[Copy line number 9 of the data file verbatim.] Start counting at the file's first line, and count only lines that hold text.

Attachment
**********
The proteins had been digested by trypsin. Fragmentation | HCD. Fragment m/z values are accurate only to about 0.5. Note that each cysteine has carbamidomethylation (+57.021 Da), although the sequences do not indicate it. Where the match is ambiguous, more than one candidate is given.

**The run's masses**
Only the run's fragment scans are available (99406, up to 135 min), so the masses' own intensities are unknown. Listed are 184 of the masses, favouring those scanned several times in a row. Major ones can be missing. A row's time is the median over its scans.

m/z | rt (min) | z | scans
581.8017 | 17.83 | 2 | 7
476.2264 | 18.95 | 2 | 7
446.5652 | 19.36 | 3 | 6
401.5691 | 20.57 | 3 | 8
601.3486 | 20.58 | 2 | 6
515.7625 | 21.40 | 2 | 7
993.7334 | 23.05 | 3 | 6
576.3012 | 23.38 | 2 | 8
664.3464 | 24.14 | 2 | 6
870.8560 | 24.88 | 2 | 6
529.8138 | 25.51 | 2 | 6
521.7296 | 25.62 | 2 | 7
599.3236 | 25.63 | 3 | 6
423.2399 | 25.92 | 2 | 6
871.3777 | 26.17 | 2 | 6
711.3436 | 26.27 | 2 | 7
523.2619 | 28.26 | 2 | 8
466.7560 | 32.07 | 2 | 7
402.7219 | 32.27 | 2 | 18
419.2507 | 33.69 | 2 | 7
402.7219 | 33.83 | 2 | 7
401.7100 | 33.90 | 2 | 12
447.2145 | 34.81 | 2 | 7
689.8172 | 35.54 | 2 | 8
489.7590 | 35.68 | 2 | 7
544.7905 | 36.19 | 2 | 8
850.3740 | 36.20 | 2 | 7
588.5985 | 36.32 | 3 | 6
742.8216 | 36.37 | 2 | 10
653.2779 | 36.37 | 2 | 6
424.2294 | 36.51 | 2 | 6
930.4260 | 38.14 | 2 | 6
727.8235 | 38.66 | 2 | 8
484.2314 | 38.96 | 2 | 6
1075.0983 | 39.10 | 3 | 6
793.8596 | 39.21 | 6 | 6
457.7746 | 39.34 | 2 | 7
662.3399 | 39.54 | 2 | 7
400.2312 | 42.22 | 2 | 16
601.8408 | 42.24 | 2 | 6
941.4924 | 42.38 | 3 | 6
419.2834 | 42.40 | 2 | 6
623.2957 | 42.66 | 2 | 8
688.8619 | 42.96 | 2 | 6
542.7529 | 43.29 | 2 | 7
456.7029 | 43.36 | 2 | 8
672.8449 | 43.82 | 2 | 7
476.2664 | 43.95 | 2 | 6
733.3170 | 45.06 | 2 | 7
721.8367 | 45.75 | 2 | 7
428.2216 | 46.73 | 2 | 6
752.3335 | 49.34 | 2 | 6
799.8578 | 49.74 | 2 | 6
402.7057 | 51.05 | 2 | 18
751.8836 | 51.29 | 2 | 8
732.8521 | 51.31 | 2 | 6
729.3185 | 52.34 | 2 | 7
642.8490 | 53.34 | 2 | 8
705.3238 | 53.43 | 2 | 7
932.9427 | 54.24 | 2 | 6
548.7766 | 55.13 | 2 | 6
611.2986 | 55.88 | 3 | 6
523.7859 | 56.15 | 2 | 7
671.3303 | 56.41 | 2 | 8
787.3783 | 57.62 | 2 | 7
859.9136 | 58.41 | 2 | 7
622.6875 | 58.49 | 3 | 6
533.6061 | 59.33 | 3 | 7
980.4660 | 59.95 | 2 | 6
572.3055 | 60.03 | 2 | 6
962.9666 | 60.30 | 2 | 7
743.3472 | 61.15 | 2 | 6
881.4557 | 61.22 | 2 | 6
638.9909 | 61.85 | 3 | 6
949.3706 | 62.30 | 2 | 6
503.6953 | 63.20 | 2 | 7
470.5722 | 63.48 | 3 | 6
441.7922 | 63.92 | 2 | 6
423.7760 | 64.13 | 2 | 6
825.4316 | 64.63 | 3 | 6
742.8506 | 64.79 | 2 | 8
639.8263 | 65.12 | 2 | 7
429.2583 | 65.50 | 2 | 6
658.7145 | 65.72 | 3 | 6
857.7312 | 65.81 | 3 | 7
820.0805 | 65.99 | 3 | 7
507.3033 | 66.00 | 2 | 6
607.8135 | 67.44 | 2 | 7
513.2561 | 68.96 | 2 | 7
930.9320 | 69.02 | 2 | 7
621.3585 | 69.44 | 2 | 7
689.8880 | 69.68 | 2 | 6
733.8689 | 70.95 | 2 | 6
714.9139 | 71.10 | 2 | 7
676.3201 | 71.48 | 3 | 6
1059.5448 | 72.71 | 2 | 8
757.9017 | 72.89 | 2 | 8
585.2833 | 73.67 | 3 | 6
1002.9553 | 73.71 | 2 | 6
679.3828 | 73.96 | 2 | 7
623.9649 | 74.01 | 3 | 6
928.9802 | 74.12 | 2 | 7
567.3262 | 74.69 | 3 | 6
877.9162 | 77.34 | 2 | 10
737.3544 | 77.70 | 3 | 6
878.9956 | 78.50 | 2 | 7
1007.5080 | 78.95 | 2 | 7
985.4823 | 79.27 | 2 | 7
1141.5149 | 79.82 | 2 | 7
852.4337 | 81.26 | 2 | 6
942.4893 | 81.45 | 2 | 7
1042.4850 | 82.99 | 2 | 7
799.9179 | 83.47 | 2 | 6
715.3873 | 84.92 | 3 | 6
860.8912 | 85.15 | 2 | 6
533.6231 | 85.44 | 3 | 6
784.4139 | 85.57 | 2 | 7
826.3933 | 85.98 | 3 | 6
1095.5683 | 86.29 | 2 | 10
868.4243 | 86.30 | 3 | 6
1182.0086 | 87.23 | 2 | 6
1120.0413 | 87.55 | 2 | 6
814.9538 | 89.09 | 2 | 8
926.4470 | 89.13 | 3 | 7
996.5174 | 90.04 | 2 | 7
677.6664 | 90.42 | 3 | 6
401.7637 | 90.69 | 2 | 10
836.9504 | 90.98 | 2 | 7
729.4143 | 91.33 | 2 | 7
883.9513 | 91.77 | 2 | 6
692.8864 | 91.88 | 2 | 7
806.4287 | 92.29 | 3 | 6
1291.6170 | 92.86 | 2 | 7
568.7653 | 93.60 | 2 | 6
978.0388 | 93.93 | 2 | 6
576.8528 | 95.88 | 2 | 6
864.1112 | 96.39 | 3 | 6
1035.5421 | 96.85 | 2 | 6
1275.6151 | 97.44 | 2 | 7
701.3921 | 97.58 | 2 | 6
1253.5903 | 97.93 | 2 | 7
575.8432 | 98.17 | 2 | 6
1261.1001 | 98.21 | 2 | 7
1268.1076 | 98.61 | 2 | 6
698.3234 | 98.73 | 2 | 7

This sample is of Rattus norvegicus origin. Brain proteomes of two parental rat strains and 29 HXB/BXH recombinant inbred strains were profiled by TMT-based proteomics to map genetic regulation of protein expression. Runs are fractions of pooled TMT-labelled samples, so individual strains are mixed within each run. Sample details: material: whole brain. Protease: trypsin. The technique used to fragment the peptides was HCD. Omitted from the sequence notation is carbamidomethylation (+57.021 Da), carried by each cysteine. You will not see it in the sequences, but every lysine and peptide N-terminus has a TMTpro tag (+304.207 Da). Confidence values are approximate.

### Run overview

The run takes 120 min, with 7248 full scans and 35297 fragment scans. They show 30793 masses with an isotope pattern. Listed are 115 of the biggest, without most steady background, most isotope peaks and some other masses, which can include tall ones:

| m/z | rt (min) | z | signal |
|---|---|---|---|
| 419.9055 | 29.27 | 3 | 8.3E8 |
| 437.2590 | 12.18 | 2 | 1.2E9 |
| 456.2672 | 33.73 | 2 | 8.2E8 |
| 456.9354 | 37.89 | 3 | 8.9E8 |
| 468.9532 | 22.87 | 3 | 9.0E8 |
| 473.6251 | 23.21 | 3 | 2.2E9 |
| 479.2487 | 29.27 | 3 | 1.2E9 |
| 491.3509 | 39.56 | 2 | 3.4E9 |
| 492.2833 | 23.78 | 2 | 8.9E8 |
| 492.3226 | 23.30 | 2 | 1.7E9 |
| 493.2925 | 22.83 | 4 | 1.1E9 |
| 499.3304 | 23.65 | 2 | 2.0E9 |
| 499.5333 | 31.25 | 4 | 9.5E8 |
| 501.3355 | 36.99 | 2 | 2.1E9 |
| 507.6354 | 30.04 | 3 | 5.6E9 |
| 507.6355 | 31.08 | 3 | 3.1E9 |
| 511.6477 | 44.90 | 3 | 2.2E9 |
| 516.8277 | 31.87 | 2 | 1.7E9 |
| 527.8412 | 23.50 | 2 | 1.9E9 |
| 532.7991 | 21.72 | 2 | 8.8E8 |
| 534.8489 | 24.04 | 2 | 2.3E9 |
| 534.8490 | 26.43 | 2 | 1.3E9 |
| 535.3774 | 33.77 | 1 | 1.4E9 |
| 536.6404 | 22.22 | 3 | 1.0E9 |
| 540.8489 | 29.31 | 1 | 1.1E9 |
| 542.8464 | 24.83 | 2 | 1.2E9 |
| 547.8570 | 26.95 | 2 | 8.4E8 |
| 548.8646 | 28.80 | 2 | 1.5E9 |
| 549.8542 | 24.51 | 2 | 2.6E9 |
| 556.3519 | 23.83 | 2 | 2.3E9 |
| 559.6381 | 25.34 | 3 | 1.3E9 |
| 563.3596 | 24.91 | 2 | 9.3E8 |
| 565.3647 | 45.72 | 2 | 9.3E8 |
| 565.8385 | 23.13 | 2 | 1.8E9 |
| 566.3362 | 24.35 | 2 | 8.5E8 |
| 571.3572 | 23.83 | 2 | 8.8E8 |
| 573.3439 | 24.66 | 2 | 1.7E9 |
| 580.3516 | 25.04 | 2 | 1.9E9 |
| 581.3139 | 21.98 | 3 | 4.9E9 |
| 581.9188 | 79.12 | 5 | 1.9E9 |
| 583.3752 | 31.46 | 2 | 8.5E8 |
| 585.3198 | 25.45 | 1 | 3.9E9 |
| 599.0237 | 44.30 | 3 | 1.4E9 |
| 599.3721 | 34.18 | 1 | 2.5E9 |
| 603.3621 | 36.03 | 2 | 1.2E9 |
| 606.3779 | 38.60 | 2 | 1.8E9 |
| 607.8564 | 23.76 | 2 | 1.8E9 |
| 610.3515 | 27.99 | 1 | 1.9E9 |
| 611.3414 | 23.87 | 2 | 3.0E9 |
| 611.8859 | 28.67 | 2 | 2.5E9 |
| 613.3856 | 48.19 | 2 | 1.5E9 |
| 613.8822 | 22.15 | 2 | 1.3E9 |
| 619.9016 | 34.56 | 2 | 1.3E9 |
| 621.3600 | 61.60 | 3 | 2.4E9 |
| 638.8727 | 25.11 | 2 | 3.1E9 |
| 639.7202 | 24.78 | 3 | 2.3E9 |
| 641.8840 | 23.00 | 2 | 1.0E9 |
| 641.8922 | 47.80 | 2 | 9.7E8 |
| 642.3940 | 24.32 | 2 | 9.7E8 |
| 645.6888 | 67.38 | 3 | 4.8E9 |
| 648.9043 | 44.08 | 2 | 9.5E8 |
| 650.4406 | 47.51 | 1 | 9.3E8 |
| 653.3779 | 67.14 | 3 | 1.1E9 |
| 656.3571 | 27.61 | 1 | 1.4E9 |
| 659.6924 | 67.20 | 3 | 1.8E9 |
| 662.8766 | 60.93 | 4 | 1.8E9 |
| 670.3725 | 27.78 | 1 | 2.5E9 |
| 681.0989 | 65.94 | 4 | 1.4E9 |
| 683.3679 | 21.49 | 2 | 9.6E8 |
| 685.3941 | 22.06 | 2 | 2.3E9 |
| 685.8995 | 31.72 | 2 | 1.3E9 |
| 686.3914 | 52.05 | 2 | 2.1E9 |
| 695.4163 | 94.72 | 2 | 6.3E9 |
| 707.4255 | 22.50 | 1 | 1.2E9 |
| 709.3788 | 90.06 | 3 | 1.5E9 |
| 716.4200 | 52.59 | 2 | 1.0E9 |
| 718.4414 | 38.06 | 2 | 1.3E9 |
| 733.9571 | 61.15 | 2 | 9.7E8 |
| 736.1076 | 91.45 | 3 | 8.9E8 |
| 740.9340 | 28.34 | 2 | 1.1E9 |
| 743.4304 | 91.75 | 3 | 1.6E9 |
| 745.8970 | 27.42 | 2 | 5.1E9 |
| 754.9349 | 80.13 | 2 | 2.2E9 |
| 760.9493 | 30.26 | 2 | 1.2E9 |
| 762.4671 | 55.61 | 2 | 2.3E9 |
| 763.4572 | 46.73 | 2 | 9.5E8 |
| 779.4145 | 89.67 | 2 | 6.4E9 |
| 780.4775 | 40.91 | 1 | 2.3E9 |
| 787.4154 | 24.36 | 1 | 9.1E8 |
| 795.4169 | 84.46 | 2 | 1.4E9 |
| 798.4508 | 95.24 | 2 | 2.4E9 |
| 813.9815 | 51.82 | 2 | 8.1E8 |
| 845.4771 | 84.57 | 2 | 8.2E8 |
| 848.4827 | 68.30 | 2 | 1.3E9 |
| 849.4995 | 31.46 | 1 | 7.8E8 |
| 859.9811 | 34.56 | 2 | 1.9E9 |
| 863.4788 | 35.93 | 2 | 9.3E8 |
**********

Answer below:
601.3486 | 20.58 | 2 | 6